Coronavirus in DC, Maryland, Virginia: What to Know on Dec. 27

Here's what to know about the coronavirus data, resources and reopenings across the D.C. area

NBCUniversal Media, LLC

Whether and when residents of the D.C. area will see financial relief remained in limbo Sunday as President Donald Trump refused to sign an end-of-year COVID relief and spending bill after it had won sweeping approval in both houses of Congress.

Without the widespread funding provided by the massive measure, a government shutdown will occur when money runs out at 12:01 a.m. Tuesday.

Washington has been reeling since Trump turned on the deal after the White House had assured Republican leaders that Trump would support it.

Instead, he assailed the bill's plan to provide $600 COVID relief checks to most Americans — insisting it should be $2,000. House Republicans swiftly rejected that idea during a rare Christmas Eve session. But Trump has not been swayed in spite of the nation being in the grip of a pandemic.

President-elect Joe Biden called on Trump to sign the bill immediately as the midnight Saturday deadline neared for two federal programs providing unemployment aid.

Here's how Giant pharmacies are vaccinating healthcare workers in the district. News4's Derrick Ward reports.

With COVID-19 cases surging and a difficult winter expected, state and local officials as well as health care professionals are taking steps to raise awareness about getting help during a time of rising mental health concerns, particularly during the holiday season when the problem can become more acute.

Dr. David Marcozzi, a professor of emergency medicine at the University of Maryland School of Medicine who is a senior medical advisor for COVID-19 to Gov. Larry Hogan, heightened attention on mental health during the pandemic when he spoke about the suicide of a longtime friend during a news conference last month.

“Let's make sure we reach out,” he said, pausing as he spoke with difficulty. "Let’s make sure we support each other and talk to a professional if helpful.”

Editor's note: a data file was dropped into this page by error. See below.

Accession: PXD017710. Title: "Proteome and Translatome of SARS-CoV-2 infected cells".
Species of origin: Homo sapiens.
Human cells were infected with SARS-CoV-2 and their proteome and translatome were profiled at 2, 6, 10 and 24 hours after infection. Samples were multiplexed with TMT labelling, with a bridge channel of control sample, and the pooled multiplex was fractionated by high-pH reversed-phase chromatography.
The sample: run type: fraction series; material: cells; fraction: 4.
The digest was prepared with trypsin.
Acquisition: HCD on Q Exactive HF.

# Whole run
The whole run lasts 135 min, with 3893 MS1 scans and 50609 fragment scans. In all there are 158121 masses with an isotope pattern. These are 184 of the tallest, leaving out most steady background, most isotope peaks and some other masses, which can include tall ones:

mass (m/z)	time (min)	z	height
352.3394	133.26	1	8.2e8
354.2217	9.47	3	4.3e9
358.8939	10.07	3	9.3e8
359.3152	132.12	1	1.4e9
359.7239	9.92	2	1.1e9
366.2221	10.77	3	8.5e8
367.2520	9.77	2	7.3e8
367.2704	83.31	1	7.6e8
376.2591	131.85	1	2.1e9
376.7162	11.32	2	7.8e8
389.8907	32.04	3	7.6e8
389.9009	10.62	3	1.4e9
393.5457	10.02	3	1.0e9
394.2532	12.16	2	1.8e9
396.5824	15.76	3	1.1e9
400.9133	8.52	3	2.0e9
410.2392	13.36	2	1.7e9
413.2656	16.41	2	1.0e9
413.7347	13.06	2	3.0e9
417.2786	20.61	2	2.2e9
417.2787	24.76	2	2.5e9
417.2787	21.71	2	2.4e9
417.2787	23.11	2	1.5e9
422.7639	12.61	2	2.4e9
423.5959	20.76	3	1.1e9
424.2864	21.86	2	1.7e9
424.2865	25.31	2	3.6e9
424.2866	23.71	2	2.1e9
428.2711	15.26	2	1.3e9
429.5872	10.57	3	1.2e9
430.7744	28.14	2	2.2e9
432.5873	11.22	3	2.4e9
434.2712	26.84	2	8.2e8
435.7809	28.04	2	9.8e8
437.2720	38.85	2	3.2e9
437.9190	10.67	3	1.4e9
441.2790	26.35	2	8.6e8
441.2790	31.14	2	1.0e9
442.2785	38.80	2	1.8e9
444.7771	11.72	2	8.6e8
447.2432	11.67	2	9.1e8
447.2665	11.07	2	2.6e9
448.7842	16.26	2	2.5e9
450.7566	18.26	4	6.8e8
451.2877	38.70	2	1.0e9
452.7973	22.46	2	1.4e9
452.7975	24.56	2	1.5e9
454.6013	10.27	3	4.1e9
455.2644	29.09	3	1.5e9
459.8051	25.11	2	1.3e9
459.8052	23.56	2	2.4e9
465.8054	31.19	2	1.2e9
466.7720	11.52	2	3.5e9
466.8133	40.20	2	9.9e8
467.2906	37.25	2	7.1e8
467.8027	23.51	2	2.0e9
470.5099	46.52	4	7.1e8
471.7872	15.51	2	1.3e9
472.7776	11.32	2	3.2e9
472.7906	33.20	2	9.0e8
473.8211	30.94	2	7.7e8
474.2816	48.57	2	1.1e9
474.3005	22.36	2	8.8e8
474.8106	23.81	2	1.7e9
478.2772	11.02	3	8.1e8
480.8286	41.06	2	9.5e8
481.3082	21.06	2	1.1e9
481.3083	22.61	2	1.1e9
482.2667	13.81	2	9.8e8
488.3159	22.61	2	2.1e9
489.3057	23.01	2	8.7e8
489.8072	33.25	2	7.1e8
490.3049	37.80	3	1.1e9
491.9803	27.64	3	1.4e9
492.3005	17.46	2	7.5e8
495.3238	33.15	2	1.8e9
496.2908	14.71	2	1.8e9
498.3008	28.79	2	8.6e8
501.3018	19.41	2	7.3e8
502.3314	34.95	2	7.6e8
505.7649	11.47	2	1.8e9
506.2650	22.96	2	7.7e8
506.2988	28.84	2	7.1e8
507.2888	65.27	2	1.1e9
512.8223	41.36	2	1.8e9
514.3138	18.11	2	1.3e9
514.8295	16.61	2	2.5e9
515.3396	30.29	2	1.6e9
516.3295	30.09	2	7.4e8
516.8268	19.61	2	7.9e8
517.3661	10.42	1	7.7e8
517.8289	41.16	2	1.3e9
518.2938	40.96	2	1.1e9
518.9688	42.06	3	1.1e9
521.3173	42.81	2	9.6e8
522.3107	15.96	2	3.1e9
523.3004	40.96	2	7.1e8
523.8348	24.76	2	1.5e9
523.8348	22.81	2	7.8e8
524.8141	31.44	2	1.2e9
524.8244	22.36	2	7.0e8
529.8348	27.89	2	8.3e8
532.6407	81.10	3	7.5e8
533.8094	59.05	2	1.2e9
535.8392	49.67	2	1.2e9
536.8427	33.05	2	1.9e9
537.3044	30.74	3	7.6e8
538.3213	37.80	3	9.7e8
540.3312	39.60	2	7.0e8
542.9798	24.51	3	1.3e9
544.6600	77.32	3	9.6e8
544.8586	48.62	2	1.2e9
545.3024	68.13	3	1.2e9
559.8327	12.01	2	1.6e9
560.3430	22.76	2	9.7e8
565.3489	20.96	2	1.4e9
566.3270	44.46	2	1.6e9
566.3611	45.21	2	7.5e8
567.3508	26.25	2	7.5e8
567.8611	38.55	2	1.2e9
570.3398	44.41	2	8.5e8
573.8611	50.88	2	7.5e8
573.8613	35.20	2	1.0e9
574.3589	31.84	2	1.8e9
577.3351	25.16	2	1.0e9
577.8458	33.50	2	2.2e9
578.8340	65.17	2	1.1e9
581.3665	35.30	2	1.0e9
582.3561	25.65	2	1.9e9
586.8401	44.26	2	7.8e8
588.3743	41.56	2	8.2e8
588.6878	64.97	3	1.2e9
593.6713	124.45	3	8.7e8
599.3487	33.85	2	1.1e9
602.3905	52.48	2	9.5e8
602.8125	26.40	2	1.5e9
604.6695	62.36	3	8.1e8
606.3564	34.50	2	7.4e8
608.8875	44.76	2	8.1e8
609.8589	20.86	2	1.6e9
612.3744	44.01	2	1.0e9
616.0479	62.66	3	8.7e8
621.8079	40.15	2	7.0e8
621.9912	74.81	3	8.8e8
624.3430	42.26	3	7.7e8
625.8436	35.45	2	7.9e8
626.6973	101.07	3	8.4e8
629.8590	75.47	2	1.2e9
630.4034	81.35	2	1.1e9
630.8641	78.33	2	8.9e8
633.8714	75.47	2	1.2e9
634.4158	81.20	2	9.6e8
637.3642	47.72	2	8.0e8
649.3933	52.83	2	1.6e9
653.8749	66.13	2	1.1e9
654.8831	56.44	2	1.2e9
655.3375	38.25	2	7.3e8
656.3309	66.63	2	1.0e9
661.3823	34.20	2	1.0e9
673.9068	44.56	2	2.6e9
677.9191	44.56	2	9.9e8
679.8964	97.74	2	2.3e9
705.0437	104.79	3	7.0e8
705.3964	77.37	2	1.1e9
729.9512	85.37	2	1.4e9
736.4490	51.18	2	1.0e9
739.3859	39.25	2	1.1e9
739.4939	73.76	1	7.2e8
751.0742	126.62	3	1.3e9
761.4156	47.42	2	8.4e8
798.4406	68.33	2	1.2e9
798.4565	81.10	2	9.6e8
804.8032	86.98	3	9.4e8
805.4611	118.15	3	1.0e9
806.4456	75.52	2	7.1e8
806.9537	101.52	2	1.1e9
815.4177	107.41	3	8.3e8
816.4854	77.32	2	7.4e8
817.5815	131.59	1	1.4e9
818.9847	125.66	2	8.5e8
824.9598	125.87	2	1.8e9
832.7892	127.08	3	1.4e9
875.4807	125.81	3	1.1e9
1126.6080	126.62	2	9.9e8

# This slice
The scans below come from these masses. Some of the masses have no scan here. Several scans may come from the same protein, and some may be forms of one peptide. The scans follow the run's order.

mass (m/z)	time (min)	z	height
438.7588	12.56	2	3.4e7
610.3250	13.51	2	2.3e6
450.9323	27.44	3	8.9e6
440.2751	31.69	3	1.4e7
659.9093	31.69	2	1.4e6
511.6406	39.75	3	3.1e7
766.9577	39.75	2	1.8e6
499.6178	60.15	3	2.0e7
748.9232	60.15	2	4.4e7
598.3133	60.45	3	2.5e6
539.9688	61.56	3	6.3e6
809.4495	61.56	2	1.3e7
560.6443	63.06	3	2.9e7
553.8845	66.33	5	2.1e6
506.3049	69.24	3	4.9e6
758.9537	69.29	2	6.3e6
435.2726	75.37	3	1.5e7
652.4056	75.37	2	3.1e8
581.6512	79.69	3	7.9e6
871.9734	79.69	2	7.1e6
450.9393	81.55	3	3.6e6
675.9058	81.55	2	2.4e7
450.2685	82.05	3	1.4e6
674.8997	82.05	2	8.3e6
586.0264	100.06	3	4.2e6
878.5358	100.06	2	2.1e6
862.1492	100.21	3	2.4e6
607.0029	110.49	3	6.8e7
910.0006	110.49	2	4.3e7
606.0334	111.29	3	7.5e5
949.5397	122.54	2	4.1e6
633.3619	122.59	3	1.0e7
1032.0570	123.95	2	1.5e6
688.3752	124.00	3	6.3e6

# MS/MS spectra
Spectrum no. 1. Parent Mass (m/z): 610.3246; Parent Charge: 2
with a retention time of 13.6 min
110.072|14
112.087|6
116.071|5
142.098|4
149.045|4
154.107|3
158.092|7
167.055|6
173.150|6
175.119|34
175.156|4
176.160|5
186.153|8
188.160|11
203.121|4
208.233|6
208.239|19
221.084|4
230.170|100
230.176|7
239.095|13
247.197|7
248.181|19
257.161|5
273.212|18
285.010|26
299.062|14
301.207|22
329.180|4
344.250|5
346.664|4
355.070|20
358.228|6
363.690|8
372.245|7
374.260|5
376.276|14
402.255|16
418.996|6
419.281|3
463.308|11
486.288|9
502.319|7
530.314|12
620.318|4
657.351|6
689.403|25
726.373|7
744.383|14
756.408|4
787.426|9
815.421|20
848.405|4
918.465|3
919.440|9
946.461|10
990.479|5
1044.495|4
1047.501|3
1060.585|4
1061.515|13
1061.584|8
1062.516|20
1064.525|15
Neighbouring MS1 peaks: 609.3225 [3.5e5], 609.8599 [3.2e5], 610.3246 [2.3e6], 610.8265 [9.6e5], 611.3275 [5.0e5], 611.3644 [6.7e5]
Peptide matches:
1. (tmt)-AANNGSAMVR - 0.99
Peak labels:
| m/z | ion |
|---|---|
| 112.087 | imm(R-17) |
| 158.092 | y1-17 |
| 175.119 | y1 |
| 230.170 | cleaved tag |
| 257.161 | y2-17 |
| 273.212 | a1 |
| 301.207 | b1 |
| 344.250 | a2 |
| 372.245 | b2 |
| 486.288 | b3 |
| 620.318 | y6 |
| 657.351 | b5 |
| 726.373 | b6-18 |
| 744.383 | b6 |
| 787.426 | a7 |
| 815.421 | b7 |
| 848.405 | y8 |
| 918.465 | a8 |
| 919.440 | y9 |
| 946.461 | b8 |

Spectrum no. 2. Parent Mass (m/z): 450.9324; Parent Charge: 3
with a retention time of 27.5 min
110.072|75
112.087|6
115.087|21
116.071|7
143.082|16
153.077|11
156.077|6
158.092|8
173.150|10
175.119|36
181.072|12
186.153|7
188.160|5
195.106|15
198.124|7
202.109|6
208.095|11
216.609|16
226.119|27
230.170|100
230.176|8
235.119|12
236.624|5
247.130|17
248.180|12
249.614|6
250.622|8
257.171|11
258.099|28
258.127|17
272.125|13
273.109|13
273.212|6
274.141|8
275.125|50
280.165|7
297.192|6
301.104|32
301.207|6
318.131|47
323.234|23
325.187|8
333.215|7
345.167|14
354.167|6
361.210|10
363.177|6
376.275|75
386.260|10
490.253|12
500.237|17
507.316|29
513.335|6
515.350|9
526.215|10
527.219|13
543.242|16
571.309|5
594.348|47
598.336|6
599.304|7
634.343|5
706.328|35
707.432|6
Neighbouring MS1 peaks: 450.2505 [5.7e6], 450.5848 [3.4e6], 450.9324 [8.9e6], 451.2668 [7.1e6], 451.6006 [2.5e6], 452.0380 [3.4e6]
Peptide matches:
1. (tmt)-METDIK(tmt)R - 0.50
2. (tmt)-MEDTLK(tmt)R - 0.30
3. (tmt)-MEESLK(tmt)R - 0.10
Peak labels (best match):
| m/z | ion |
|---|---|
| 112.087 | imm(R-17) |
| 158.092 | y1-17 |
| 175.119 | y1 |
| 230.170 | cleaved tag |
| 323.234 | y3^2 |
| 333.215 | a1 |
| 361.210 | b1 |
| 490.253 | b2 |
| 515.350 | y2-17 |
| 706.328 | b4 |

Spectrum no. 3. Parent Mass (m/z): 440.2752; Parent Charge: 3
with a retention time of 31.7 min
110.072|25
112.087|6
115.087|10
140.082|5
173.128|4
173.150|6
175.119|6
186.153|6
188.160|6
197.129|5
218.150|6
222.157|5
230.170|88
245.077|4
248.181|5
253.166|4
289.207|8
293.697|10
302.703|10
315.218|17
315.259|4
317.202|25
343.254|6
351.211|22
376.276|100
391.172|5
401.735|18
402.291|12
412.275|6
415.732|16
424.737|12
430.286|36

What the Data Shows

D.C reported 492 more cases of the virus in the past two days. Six more residents died, including a 30-year-old man. The D.C. Health Department flagged the city’s daily case rate as high and cautioned that more than 12% of total hospital capacity is now devoted to COVID-19 patients.

Maryland reported 1,758 more cases of the virus. Thirty-one more people died. Updated data for Virginia was not immediately available.

Local Coronavirus Headlines

Reopening Tracker

Although COVID-19 treatments have improved and a vaccine is on the way, even a mild case of the virus can cause long-term complications — including the possibility of erectile dysfunction. Infectious disease expert Dr. Dena Grayson joined LX News with a warning not to let our guards down as we wait for a vaccine.

How to Stay Safe

Anyone can get COVID-19. Here are three simple ways the CDC says you can lower your risk: 

  • Wear a snug-fitting mask that covers your nose and mouth. 
  • Avoid being indoors with people who are not members of your household. The more people you are in contact with, the more likely you are to be exposed to COVID-19. If you are indoors with people you don’t live with, stay at least six feet apart and keep your mask on. 
  • Wash your hands often, especially after you have been in a public place.
Contact Us